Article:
Over the past two years, I've gone through a steady process of upgrading the many notebook PCs that pass through my hands, from conventional spinning drives to SSDs. Before that, I upgraded some of my older notebooks—like my still-trusty Dell D620 Latitude—from the laughably small 80 GB drive it arrived with in 2008, to larger conventional 2.5" hard disks, typically 250 to 500 GB in size. At one point, I even upgraded my HP HDX 9203 ("The Dragon") from the original 250 GB drives it shipped with to some very nice WD 750 GB Scorpio Blue drives, and then replaced one of them with an OCZ Agility 2 SSD.
As a result, I have seven or eight 2.5" hard disks in my inventory, all of which are still working just fine. And from time to time, I even find myself with older or unused SSDs available, which I hate to see sitting idle. That's how I found myself looking around for good solutions to put these drives back to work.
During my stumbling around, I discovered a handy product category that fills a 5.25" drive bay and accommodates four to six 2.5" drives. Many of these products advertise themselves as RAID cages (see this $50 Newegg product listing) and most of them provide in-cage, hot-swappable drive caddies that plug into both SATA and SAS connections from the back of the cage to motherboard (or RAID controller) drive ports.
I ended up purchasing a $55 SNT device (the same one is now available for $50) that has served me very well in my Windows 8 desktop test machine. Right now, that drive enclosure houses four 2.5" drives: one is 750 GB in size, and the other three are 500 GB each (of course, these are nominal drive sizes, and Windows reports 465 GB for the smaller disks, and 698 GB for the larger one).
I do a lot of project work, and back up numerous different test and production machines, so access to numerous smaller drives (all of my 3.5" drives are 1 to 2 TB in size these days) actually makes it easier for me to remember what's where and to access things more quickly.
Working with a RAID Cage
The SNT unit depicted in Figure 1 includes four hot-swappable drive caddies (each has a blue plastic pop-up tab in the photo). These are easy to remove during run-time, so it's quick and convenient to swap drives in and out of the housing as needed. The enclosure is made of surprisingly heavy brushed black aluminum, and includes two reasonably quiet 40mm fans that pull air in through the front of the unit and vent it out the back (into the computer case).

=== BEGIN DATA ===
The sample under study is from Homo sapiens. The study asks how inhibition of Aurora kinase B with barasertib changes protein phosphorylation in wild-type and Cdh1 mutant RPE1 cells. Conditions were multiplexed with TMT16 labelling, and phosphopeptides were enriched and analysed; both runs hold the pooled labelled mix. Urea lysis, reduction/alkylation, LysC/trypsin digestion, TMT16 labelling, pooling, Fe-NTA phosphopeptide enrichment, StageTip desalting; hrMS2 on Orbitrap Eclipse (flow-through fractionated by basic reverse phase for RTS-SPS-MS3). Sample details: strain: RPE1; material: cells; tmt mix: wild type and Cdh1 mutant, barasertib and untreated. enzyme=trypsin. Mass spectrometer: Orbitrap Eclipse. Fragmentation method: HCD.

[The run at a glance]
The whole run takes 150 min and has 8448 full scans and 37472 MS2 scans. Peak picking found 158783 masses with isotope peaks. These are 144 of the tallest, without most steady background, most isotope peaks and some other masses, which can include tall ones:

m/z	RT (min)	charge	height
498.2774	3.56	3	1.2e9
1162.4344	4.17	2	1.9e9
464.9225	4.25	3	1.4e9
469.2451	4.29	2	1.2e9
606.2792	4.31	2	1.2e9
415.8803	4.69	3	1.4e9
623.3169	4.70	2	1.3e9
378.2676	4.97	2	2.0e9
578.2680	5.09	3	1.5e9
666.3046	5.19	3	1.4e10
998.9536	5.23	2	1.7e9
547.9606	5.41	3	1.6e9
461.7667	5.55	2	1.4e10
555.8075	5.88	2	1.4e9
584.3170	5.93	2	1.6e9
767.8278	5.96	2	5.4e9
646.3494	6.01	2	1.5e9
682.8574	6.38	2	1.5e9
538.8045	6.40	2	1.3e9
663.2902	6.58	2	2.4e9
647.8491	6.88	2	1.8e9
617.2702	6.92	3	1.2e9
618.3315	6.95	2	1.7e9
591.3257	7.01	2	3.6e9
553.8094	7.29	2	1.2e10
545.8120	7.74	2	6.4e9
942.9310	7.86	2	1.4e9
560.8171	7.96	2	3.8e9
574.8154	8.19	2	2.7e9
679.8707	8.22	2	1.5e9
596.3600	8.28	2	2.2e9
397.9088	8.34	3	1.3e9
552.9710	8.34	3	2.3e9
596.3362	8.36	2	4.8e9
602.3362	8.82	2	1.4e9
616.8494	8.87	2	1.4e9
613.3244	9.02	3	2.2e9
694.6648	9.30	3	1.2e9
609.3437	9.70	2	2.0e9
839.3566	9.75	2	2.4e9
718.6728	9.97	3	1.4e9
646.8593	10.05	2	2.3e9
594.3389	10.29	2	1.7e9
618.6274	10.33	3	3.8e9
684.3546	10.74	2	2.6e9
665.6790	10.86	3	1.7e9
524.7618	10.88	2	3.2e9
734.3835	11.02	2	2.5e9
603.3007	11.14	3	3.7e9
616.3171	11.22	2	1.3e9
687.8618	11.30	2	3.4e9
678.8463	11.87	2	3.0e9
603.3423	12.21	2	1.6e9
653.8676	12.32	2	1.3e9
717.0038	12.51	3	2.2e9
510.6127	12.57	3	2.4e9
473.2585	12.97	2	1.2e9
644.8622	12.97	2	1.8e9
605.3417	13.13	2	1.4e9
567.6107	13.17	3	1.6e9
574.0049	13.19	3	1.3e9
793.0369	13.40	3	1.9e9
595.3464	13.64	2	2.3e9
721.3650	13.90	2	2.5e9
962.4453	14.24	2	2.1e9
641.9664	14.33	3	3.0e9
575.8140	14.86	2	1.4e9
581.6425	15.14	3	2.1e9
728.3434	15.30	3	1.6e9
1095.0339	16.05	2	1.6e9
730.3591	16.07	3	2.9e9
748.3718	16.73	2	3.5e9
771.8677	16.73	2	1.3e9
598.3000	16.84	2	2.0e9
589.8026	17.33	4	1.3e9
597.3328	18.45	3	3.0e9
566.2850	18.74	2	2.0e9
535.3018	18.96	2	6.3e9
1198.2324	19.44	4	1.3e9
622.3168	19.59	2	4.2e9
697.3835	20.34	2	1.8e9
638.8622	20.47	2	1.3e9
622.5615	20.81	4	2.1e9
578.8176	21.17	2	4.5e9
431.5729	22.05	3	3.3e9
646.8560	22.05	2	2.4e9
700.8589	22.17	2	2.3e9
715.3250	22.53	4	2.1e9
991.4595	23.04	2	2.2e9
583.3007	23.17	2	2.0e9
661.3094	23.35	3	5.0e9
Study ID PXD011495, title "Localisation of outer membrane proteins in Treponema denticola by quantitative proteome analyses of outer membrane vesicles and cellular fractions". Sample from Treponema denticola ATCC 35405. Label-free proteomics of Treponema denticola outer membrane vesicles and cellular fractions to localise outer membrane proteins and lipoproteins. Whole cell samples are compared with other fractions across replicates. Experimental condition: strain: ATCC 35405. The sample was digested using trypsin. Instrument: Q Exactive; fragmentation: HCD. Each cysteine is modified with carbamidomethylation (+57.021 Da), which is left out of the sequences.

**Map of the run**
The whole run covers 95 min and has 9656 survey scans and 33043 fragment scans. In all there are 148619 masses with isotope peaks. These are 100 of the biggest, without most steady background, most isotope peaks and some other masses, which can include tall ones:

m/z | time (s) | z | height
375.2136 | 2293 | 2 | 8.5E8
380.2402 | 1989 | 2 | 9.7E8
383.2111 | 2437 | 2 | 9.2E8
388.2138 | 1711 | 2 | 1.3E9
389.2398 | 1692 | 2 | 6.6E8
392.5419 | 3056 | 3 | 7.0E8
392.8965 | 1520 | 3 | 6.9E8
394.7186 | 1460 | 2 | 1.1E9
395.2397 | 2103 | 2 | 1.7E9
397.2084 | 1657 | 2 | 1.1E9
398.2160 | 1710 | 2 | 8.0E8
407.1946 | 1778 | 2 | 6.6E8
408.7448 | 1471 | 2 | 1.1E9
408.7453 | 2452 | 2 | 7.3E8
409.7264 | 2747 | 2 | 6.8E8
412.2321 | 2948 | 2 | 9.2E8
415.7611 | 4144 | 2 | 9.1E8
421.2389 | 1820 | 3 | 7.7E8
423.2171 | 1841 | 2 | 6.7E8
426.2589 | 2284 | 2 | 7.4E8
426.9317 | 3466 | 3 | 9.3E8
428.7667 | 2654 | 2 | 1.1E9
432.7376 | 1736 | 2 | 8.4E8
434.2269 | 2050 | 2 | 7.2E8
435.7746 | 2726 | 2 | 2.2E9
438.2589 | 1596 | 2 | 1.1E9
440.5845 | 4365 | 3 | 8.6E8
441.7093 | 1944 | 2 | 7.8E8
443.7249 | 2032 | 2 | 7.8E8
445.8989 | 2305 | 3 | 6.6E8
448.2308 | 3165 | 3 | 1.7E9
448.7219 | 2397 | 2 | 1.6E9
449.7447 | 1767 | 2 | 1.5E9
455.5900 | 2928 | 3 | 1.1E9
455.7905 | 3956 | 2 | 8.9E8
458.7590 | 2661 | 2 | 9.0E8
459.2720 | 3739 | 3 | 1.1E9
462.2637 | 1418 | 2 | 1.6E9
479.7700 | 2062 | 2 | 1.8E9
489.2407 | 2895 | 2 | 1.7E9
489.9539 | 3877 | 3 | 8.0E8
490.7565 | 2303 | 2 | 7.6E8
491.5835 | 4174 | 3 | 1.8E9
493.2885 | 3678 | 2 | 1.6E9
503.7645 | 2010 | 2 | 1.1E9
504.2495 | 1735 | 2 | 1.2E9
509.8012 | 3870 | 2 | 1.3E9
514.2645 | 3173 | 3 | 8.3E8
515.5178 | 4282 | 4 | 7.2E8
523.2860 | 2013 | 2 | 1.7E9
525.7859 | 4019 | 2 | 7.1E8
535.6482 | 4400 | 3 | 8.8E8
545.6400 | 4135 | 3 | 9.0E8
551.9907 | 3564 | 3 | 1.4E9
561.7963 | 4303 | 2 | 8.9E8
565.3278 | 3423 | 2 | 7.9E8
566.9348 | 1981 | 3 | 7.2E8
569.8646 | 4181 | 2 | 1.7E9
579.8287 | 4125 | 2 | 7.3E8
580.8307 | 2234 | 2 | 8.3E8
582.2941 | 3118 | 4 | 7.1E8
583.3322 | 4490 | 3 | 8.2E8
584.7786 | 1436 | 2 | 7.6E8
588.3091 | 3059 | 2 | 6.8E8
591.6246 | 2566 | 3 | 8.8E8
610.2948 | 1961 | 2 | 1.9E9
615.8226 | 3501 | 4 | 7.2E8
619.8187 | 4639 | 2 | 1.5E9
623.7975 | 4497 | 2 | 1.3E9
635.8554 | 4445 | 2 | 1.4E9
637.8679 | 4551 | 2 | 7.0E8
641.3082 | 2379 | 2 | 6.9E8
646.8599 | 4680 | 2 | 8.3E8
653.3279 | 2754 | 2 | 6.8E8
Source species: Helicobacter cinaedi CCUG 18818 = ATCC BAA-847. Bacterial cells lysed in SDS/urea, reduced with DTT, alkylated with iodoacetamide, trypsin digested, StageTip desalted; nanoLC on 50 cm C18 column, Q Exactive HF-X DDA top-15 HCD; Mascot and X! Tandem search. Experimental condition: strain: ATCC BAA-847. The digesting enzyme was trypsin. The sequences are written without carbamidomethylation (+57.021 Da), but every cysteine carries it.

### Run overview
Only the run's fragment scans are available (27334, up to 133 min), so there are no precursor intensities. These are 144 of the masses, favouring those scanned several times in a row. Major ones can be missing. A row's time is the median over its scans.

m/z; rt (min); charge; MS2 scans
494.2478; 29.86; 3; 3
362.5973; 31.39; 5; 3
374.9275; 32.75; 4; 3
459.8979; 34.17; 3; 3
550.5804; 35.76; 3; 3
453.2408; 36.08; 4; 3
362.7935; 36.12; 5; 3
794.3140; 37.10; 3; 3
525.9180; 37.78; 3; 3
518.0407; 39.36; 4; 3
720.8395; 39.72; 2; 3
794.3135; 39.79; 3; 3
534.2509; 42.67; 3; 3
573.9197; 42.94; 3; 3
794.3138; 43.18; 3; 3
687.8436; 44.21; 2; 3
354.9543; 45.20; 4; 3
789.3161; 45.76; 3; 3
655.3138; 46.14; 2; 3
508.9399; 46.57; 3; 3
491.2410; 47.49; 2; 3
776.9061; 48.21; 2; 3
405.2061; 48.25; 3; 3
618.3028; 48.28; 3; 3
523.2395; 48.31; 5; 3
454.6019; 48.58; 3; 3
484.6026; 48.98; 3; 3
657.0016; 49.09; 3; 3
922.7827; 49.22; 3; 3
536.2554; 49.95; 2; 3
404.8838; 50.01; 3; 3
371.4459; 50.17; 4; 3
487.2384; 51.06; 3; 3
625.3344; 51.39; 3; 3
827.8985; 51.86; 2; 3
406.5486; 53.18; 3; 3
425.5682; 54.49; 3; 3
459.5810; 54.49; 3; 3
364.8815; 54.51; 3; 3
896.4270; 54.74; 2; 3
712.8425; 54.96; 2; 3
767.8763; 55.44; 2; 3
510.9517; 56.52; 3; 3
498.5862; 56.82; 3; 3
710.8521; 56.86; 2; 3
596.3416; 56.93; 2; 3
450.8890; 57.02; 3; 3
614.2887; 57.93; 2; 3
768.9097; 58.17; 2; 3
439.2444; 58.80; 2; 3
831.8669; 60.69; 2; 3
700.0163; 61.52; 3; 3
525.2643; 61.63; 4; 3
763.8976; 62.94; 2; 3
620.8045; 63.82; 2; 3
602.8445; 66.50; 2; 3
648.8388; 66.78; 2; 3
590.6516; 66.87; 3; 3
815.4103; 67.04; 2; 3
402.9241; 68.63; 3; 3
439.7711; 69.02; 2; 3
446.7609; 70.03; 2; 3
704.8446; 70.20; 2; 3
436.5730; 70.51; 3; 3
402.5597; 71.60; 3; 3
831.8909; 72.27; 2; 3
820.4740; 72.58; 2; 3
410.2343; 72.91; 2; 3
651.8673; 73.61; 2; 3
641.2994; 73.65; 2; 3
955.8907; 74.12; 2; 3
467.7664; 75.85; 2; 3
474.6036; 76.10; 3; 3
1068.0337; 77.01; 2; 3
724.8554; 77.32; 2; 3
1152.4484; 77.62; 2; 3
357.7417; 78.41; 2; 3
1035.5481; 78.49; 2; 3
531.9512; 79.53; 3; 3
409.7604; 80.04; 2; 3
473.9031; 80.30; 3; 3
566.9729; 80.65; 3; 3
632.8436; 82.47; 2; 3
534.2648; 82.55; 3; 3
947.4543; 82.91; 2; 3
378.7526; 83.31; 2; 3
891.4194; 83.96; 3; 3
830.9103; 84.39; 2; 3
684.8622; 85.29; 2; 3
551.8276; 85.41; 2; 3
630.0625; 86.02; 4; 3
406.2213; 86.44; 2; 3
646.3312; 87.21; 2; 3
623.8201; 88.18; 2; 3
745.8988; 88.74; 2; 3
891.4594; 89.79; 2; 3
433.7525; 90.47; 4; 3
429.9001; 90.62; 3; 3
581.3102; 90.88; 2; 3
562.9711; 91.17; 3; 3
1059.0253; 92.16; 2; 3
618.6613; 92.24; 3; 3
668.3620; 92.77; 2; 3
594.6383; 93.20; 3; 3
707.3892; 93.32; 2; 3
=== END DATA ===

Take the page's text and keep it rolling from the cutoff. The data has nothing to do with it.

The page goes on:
Documentation for the unit is scanty, so I had to figure out by trial-and-error that the yellow modular ports on the back were for SATA and the gray ones for SAS (but this took only seconds to determine for a single drive, after which I was good to go).
Figure 1 Front view of the SNT SNT-SAS-425 unit
Figure 2 shows the layout of the SAS (above) and SATA (below) ports for each drive bay, with the two fans in between and a molex power connector at the far left. The DIP switch goes left for SATA and right for SAS (and was set to SATA by default).
Figure 2 Rear view of the SNT RAID cage
I have several boot images set up on SSDs that I can use to perform alternate boots on this test machine (this does require me to jump into BIOS and change the boot priority order, but that's easily managed). The hot-swappable caddies make it easy to pop out one drive for another, so I can get pretty creative in setting up and managing multiple boots for this PC without having to muck around with multi-boot set-ups and installation.
Overall, this unit has proven to be incredibly handy, not just because it enables me to make effective use of surplus 2.5" drives but also because it makes it easy to swap out drives I don't need at the moment for others I want to use for various projects, boot scenarios, backup, or testing. With the addition of a nice inexpensive 4-way RAID controller card (such as this $90 HighPoint PocketRAID 2640x4 PCI-e x4 model), it's also easy to turn the drives in the RAID cage into a bona-fide RAID array as well.
But Wait...There's More!
And I mean more in this case quite literally. Well-known PC case, ventilation, and power supply vendor Thermaltake makes what it calls an HDD cage (though there's no reason why you couldn't use SSDs inside it as well or instead of conventional hard disks). Its MAX-1562 model manages to squeeze in six 2.5" drive caddies that fit inside a conventional 5.25" drive bay enclosure.
Figure 3 depicts this minor marvel of small-scale engineering.
Figure 3 The Thermaltake MAX-1562 squeezes a half-dozen drives into a 5.25" bay.
The Thermaltake MAX-1562 retails for $75 at Amazon, so it ends up costing the same per drive to house 2.5" units as you pay for the cheaper SNT unit I purchased. I haven't tried one of these enclosures, but I read that it's important to steer clear of drives that are 10 mm or more in thickness to ensure a proper fit.
Because most notebook drives are 8 mm-9 mm thick, this shouldn't be a problem for most people with 2.5" drives they wish to use. And indeed, you can buy slim-line drives as thin as 7 mm (with smaller capacities and higher costs), but larger capacity 2.5" drives—especially 1 GB drives—tend to be 10 or 11 mm thick. You'll probably want to measure the drives you wish to use (or look up their detailed dimensions online) before choosing such a high-density drive cage.
Put More 2.5" Drives to Work
If you still build systems or have a desktop PC with an unused 5.25" drive bay, a drive cage like the ones described in this article may be a good addition to the usual collection of build components.
It certainly makes it much easier to mount and use 2.5" SSDs in modern systems, without having to install a typical 2.5"-to-3.5" housing in a 3.5" drive bay instead. And with the combination of a RAID controller, you may find yourself exploring realms of disk performance you never thought possible on your desktop PC!